Gender of God in Christianity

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The Creation of Man, Sistine Chapel ceiling, Michelangelo.

God has traditionally been described using masculine terms in Christian scripture and theology. While this has sometimes given rise to the idea that Christians consider God to be male,[citation needed] the majority of Christian denominations (with the notable exception of Mormonism) accept a God who transcends gender.[1][2][3]

Grammatical gender in the Bible[edit]

The first words of the Old Testament are B'reshit bara Elohim — "In the beginning God created."[4] The verb bara (created) agrees with a subject with a plural, non-gendered noun grammatical gender.[citation needed] Elohim is used to refer to both genders and is plural; it has been used to refer to both Goddess (in 1Ki 11:33), and God (1 Kings 11:31). (https://sites.google.com/site/yahwehelohiym/yahweh/yahweh-the-elohim-of-israel). The masculine gender in Hebrew can be used for objects with no inherent gender, as well as objects with masculine natural gender, and so it is widely used, attributing the masculine gender to most things.[citation needed] However, the noun used for the Spirit of God in Genesis- "Ruach" - is distinctly feminine, as is the verb used to describe Her activity during creation- "rachaph" -translated as "fluttereth". This verb is used only one other place in the Bible- Deuteronomy 32:11- where it describes the action of a mother eagle towards her nest. The consistent use of feminine nouns and verbs to refer to the Spirit of God in the Torah, as well as the rest of the Jewish Scriptures, indicates that at least this aspect of Elohim was consistently perceived as Feminine. (Sexism is a Sin, by J.R. Hyland).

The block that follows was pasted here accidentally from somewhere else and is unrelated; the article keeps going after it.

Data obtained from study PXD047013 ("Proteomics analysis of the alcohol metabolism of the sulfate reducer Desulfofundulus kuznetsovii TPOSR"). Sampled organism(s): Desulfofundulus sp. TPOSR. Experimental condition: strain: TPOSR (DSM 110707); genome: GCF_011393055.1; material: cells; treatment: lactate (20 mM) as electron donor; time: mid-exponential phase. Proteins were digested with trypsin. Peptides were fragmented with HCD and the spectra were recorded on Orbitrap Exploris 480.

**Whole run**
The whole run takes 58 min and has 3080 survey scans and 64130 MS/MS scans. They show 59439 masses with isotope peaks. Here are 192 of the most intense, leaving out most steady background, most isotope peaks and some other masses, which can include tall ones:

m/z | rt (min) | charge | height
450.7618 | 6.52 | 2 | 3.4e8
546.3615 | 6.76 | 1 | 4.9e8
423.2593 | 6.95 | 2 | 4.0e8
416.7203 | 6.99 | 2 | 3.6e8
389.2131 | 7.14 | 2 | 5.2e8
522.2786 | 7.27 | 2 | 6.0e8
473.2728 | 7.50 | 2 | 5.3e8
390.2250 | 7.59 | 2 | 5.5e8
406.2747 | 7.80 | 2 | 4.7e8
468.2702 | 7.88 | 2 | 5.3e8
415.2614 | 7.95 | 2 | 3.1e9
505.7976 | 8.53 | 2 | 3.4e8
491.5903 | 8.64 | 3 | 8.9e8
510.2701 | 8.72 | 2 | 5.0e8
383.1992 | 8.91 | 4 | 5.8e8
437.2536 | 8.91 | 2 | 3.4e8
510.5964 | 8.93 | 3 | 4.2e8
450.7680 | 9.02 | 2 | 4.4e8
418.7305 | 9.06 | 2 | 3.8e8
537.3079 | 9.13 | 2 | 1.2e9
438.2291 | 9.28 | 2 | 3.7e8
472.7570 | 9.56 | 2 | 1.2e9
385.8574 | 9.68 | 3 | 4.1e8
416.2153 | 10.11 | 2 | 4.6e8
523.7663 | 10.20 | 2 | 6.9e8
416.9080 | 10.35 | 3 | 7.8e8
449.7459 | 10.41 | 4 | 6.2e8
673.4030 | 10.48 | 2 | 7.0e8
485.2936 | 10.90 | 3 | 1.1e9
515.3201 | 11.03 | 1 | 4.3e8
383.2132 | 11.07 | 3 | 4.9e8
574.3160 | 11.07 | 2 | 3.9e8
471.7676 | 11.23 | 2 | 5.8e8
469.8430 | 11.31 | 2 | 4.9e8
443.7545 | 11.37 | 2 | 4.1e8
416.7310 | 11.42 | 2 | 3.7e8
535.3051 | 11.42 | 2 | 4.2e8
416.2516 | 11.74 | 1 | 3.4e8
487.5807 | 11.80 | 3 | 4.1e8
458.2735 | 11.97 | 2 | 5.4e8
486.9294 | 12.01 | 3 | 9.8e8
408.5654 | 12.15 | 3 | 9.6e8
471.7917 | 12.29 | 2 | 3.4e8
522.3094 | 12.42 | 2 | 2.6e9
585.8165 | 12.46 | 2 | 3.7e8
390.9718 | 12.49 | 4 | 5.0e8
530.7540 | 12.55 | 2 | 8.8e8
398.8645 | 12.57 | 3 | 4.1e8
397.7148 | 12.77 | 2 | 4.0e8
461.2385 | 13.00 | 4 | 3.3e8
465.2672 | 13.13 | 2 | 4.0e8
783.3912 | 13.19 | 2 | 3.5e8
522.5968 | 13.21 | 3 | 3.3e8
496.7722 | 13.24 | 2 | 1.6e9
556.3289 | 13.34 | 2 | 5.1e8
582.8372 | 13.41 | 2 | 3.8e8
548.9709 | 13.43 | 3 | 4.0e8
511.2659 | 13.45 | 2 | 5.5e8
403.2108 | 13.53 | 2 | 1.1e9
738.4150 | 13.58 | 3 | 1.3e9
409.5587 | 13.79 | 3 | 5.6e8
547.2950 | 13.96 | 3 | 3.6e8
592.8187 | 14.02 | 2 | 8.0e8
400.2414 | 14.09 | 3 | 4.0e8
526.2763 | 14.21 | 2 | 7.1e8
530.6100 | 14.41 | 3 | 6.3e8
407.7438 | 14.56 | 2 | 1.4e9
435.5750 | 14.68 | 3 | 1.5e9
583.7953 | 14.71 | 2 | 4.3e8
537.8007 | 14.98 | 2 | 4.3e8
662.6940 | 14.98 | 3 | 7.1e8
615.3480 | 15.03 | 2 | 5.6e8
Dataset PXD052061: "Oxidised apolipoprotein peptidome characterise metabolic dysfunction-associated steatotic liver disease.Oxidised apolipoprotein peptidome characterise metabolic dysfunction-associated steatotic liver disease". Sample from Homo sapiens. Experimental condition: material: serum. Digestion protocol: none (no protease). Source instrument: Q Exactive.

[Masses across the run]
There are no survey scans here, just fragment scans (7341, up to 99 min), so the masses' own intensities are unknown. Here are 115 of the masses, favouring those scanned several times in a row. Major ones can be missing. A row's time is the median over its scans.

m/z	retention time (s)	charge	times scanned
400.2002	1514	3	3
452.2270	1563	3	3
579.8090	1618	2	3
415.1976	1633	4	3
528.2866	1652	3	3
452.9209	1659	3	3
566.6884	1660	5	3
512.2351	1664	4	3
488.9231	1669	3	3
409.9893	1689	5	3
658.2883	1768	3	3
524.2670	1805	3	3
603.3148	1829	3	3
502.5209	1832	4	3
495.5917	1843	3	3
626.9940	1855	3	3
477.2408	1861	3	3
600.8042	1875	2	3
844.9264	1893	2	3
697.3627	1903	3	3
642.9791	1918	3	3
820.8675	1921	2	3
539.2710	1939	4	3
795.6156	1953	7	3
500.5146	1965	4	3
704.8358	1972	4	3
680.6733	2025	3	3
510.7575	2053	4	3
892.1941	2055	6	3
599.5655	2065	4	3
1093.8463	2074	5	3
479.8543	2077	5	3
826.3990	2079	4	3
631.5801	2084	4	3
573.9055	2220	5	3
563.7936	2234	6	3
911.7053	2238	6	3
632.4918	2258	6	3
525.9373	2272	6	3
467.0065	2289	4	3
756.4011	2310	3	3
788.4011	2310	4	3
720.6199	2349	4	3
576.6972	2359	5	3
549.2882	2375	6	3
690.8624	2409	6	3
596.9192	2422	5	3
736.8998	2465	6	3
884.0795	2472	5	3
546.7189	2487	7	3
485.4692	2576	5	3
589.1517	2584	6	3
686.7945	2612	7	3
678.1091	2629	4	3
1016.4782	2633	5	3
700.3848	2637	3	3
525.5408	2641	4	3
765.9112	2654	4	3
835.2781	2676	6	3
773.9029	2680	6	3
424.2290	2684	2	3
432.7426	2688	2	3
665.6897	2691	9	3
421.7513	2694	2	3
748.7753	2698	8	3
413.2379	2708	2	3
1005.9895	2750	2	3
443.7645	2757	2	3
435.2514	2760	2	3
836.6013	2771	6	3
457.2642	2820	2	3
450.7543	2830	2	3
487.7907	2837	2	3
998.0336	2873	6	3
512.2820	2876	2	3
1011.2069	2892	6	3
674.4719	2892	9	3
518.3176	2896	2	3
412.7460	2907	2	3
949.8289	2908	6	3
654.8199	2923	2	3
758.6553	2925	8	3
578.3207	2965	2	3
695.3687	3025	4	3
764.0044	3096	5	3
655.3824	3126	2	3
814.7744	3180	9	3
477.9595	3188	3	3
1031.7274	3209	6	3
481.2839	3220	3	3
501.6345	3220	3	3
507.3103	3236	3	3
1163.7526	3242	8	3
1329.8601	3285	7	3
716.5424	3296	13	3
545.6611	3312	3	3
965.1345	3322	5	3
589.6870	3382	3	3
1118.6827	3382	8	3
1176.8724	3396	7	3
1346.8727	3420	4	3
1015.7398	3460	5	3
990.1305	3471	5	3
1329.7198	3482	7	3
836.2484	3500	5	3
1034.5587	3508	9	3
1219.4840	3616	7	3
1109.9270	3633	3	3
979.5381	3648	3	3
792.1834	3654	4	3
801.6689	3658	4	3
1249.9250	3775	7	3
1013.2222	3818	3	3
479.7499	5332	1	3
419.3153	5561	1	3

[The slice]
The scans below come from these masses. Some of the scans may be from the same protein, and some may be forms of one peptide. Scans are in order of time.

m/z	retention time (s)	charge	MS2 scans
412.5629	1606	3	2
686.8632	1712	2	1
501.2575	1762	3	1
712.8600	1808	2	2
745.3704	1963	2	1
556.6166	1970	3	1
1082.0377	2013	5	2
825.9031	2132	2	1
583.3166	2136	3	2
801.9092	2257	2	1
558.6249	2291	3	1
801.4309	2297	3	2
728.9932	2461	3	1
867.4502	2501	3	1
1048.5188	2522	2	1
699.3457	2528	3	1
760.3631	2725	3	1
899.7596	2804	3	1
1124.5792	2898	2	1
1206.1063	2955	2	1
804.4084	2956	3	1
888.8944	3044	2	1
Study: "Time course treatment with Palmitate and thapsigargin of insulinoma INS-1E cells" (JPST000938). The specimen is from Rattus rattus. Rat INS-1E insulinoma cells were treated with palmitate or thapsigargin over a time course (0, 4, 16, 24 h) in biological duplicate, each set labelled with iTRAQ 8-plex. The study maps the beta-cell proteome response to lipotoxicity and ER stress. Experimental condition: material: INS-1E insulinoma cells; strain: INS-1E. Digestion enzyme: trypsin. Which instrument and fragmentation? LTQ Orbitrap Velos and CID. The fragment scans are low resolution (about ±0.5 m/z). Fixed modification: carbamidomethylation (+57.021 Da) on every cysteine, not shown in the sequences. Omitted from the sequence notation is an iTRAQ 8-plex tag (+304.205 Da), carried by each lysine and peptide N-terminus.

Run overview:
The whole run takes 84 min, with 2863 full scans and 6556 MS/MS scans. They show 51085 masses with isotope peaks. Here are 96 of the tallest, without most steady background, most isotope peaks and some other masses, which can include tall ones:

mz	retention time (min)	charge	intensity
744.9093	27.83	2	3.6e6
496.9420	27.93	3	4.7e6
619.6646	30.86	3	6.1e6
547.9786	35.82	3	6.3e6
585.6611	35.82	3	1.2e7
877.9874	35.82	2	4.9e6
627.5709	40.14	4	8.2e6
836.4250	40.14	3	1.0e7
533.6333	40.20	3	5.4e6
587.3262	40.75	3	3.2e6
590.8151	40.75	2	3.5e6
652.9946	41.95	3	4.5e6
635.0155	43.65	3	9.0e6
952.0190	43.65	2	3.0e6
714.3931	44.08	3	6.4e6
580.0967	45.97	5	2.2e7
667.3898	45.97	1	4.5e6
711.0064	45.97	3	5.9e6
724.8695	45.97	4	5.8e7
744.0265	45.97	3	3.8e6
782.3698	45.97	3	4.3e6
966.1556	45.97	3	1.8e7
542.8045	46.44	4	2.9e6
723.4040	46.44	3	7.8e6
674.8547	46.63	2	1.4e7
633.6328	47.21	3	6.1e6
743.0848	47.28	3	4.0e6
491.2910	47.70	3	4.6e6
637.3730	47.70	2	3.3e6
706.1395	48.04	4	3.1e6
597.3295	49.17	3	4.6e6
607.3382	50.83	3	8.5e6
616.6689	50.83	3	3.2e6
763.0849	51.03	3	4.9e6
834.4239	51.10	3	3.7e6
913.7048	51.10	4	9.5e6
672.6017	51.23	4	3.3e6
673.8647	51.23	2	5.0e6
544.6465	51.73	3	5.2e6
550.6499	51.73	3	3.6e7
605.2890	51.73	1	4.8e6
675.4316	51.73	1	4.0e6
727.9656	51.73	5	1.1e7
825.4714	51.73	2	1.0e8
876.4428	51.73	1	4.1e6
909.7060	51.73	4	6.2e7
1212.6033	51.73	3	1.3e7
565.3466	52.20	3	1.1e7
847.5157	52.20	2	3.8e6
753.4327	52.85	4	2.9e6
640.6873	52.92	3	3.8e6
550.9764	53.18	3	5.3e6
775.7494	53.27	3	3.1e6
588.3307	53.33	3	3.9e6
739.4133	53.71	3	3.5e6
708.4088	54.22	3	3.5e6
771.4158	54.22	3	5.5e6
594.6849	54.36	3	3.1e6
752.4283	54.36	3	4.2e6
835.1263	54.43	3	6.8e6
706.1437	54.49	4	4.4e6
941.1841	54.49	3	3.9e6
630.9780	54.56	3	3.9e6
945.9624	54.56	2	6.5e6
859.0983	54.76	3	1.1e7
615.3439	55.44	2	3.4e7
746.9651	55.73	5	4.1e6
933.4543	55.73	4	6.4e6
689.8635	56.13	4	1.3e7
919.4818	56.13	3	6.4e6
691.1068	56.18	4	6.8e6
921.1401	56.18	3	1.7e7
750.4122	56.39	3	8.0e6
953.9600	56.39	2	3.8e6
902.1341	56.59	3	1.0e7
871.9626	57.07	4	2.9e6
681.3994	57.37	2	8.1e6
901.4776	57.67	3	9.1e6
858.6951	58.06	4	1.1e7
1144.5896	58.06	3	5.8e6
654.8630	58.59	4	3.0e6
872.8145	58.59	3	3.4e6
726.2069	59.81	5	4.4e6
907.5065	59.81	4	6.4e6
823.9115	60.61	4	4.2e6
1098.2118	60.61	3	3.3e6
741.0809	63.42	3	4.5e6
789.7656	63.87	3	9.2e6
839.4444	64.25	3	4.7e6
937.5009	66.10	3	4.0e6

Genesis 1:26-27 says that the elohim were male and female,[5] and humans were made in their image.[6]

Two of most common phrases in the Tanakh are vayomer Elohim and vayomer YHWH — "and God said". Again, the verb vayomer (he said) is masculine; it is never vatomer, the feminine of the same verb form. The personal name of God, YHWH, is presented in Exodus 3 as if the Y (Hebrew yod) is the masculine subjective prefix to the verb to be.[citation needed]

In Psalms 89:26 God is referred to as Father. "He shall cry unto me, Thou art my Father, My God, and the rock of my salvation."[7]

Some literary approaches to the Old Testament have argued that parallels between Biblical stories and earlier Sumerian, Akkadian and Canaanite creation myths show a matriarchal substratum that has been overlaid by a patriarchal approach.[8] "In the Bible, the earth is the feminine complement of God: the two combined to form man, who articulates their relationship, for example, in sacrifice."[9]

The New Testament also refers to the Holy Spirit in masculine terminology,[vague] most clearly in the Gospel of John 14-16.

Gender of the Holy Spirit[edit]

The Holy Spirit has variously been considered masculine, feminine, and non-gendered.

Denominational views[edit]

Roman Catholic Church[edit]